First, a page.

After scoring two Oscar nominations (and one win) for two timid young women in Hitchcock’s Rebecca and Suspicion, Joan Fontaine etches another memorable portrait of a reticent though determined naïf as the title character. She’s eager to please but with a rod of iron down her spine as she faces one unusual circumstance after another during her time at Thornfield. And Peggy Ann Garner is a most believable younger version of Fontaine as the younger Jane with fire in her eyes even when downtrodden by her elders. Orson Welles’ Rochester may not be quite as appealing and heartbreaking as Laurence Olivier’s Heathcliff in Wuthering Heights, but his equal parts bluster and insecurity are entertainingly combined and his character grows on the viewer. Margaret O’Brien is an engaging youngster as the ward Adele (coincidentally, O’Brien and Garner would win consecutive special Oscars as juvenile performers within the next two years). The film offers an embarrassment of riches in the character actors in supporting roles: John Sutton as the kindly Dr. Rivers, Sara Allgood as the loving Bessie, Edith Barrett as the sweetly efficient Mrs. Fairfax, and the film’s two key villains: Agnes Moorehead as the viperous aunt Mrs. Reed and Henry Daniell as the cruelly sanctimonious Brocklehurst. Hillary Brooke is a lovely and haughty Blanche Ingram while Ethel Griffies can be spied quickly as Grace Poole, caretaker to Thornfield’s most infamous resident. And, yes, that’s the young Elizabeth Taylor as Jane’s sickly young friend at Lowood in one of her earliest performances.
Video Rating: 4/5 3D Rating: NA
The film is framed at its theatrical 1.33:1 and is presented in 1080p using the AVC codec. Sharpness is good rather than great, and the grayscale doesn’t feature blacks of the inkiest variety. Grain levels rise in the shadows of a couple of key scenes, but whites are clear and clean, and while there are some stray dust specks here and there and a slight bit of damage, the image is mostly quite evocative and alluring (the transfer handles the heavy fog quite well). The film has been divided into 12 chapters.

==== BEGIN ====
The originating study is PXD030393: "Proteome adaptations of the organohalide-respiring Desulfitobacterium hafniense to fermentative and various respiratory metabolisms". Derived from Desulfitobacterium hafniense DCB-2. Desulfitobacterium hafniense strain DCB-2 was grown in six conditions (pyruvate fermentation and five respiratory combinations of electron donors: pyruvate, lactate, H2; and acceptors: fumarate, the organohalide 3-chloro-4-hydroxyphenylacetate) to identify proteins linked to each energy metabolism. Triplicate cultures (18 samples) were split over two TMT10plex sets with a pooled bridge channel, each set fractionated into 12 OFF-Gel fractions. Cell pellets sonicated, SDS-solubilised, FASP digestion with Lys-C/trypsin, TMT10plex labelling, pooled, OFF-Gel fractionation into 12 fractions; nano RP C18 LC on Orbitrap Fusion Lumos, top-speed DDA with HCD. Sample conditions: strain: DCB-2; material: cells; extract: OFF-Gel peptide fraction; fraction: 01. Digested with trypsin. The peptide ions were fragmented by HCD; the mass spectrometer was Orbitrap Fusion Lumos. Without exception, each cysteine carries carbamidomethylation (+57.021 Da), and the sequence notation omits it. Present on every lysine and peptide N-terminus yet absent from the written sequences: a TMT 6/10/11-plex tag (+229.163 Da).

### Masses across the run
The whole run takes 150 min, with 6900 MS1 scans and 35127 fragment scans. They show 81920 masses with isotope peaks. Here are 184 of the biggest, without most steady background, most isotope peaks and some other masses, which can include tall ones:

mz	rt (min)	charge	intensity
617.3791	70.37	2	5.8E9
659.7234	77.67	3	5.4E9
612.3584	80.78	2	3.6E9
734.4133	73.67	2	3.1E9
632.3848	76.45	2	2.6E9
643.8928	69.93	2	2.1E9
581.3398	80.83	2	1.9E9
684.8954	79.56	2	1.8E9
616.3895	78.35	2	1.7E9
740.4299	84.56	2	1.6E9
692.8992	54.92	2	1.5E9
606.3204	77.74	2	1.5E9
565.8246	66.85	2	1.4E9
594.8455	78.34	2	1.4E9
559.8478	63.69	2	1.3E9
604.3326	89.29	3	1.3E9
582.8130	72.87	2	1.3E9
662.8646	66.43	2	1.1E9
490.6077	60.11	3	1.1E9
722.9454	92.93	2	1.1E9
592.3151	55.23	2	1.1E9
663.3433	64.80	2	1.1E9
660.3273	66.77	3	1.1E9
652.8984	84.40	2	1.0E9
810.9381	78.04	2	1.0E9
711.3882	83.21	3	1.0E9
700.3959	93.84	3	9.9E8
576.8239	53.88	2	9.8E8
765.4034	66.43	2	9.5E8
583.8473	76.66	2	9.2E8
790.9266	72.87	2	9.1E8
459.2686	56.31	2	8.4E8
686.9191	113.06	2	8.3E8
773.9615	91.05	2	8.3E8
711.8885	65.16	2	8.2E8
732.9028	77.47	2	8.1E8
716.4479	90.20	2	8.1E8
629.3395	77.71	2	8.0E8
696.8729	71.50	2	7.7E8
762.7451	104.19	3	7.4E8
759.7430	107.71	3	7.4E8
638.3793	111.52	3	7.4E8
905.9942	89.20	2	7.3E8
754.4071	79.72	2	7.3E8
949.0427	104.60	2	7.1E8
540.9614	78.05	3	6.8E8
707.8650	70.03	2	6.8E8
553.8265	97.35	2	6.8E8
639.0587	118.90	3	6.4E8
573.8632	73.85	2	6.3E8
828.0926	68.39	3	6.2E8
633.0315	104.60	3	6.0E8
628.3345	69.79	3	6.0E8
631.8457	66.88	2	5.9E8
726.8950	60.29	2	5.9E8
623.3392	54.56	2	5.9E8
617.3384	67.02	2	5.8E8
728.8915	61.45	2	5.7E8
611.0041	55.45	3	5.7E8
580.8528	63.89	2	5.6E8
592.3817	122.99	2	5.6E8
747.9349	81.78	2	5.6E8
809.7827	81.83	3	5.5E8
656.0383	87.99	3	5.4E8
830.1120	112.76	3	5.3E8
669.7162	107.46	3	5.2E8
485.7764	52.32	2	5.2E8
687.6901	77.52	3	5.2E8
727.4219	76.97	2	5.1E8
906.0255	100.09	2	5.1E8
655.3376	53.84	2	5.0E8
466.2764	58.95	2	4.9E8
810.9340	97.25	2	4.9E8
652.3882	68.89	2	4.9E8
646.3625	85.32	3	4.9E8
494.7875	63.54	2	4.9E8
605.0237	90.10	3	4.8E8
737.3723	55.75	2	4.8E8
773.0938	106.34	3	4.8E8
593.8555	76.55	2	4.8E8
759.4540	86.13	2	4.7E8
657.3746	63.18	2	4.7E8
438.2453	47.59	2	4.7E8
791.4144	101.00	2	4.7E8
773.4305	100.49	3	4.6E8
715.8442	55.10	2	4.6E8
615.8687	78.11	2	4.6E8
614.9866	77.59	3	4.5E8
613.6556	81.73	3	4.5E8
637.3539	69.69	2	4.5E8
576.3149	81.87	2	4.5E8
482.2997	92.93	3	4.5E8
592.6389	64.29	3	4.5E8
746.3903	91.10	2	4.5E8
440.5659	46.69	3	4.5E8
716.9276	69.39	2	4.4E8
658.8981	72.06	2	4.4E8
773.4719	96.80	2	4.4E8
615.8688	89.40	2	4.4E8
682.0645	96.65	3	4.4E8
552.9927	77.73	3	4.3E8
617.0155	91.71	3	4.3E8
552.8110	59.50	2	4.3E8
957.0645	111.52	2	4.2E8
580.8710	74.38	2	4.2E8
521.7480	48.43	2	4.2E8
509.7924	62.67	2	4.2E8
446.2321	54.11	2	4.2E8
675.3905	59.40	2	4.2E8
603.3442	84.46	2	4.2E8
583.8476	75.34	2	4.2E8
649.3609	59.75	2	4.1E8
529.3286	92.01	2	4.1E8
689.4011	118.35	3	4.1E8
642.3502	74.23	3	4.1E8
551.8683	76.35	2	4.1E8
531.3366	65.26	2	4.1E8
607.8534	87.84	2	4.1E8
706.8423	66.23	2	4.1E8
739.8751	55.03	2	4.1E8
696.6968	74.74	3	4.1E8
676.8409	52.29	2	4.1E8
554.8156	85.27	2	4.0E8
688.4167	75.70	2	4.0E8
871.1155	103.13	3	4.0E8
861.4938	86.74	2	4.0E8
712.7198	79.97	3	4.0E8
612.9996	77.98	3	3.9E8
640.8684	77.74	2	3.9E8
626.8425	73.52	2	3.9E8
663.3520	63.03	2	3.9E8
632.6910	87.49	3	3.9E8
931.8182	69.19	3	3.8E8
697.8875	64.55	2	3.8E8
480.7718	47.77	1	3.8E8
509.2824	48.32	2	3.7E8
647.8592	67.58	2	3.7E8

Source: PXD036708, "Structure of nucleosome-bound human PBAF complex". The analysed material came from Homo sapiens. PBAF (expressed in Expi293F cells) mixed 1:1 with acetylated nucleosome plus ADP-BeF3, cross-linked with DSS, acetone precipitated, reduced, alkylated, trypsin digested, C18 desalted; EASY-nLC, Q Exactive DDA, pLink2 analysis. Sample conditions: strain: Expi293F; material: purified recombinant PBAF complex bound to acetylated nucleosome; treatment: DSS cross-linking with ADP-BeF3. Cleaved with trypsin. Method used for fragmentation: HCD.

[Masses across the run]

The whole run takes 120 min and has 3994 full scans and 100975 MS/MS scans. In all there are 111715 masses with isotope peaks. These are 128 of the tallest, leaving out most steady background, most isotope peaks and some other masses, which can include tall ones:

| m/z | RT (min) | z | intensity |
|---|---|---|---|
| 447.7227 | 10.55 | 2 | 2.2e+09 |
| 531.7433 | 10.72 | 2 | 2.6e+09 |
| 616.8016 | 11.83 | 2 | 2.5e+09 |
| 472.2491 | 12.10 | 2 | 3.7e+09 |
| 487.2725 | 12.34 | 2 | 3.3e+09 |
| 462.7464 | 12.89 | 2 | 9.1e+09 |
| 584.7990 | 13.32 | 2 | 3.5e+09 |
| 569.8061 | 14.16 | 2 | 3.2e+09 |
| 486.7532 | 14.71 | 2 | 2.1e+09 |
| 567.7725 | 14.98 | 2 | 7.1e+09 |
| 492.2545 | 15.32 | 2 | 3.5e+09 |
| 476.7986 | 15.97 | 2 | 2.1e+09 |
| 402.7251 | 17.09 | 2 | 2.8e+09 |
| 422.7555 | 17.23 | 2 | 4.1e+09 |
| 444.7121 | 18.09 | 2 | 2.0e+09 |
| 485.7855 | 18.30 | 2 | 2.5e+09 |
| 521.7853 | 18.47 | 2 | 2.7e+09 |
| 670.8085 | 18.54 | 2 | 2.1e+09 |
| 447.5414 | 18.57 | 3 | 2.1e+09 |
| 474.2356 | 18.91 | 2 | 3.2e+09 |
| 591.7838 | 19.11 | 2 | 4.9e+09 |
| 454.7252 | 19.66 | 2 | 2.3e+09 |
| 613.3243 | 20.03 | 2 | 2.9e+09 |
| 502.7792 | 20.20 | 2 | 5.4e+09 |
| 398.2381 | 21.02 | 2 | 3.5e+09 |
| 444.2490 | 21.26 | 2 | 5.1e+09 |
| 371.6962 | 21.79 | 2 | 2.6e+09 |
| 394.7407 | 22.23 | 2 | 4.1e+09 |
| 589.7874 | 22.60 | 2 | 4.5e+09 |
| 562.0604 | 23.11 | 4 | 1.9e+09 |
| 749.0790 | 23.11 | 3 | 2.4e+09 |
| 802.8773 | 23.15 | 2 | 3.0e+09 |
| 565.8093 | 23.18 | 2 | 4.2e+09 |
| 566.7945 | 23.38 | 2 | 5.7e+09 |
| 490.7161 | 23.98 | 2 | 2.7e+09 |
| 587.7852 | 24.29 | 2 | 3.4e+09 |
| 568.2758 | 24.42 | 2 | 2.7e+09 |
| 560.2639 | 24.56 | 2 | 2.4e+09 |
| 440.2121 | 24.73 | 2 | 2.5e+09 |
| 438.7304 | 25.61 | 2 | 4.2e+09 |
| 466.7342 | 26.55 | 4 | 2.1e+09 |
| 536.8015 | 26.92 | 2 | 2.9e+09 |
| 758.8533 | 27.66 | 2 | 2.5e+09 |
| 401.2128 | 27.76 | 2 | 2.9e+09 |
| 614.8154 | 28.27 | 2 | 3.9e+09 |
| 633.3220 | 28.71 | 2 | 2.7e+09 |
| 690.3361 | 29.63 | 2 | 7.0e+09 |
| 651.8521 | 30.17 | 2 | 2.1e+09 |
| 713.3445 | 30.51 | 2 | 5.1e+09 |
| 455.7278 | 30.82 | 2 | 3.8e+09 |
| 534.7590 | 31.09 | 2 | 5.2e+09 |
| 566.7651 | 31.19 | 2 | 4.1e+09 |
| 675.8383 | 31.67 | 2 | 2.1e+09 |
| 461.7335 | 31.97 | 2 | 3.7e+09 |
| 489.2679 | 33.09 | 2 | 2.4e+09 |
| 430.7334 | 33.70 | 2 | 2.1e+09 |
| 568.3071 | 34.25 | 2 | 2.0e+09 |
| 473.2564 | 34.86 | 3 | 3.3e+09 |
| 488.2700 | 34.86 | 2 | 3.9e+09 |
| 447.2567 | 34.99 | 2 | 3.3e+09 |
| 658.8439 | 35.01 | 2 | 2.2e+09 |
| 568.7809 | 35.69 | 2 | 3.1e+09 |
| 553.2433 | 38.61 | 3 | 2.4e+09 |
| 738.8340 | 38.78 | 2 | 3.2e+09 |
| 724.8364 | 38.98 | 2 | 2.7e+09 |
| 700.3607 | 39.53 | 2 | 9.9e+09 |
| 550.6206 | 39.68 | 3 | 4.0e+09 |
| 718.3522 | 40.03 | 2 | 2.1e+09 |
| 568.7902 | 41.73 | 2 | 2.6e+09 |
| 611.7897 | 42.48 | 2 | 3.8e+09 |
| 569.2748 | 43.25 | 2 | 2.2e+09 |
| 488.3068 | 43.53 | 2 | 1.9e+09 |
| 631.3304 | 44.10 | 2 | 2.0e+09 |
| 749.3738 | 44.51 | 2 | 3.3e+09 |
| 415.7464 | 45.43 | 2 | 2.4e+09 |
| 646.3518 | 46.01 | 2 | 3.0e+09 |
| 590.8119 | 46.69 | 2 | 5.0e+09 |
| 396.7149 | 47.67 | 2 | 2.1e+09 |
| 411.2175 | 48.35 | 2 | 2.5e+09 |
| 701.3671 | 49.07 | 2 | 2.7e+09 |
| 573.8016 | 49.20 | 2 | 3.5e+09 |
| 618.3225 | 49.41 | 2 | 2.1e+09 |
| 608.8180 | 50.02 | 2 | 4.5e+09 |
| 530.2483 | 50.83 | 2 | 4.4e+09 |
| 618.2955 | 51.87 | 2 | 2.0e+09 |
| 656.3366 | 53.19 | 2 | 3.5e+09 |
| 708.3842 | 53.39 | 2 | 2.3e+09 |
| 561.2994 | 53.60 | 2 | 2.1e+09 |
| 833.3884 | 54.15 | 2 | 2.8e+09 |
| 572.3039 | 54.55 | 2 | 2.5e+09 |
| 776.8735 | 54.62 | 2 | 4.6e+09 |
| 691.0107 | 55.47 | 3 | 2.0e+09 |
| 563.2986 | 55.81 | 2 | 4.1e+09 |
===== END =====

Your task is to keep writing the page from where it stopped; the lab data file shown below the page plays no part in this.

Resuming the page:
Audio Rating: 4/5
The DTS-HD Master Audio 1.0 sound mix offers good fidelity for its era. Dialogue is clear throughout (the use of ADR makes itself known on several occasions), and engineers have cleaned the track of any age-related artifacts that might distract one’s attention. Bernard Herrmann’s score has a firm authority throughout and yet it nor the sound effects ever compromise the dialogue.
Special Features: 4/5
Audio Commentaries: the disc features two wonderful ones. In the first, Welles biographer Joseph McBride and actress Margaret O’Brien both speak in detail in separate interviews which have been edited together into a single track. In the second, film historians Nick Redman, Julie Kirgo, and Steven C. Smith offer their own lucid takes on the film with lots of anecdotal and analytical information that make it a must-listen.
Isolated Score Track: Bernard Herrmann’s magnificent score is presented in DTS-HD Master Audio 2.0.
Locked in the Tower: The Men Behind Jane Eyre (18;48, SD): film historians Scott McIsaac and Bob Thomas along with Robert Stevenson’s widow and children (among others) speak about Orson Welles and director Robert Stevenson, the two primary creative forces behind the film.
Know Your Ally Britain (42:12, SD): World War II propaganda documentary directed by Robert Stevenson.
Theatrical Trailer (2:16, SD)
Six-Page Booklet: contains a number of stills from the movie, poster art on the back cover, and film historian Julie Kirgo’s always astute essay on the movie.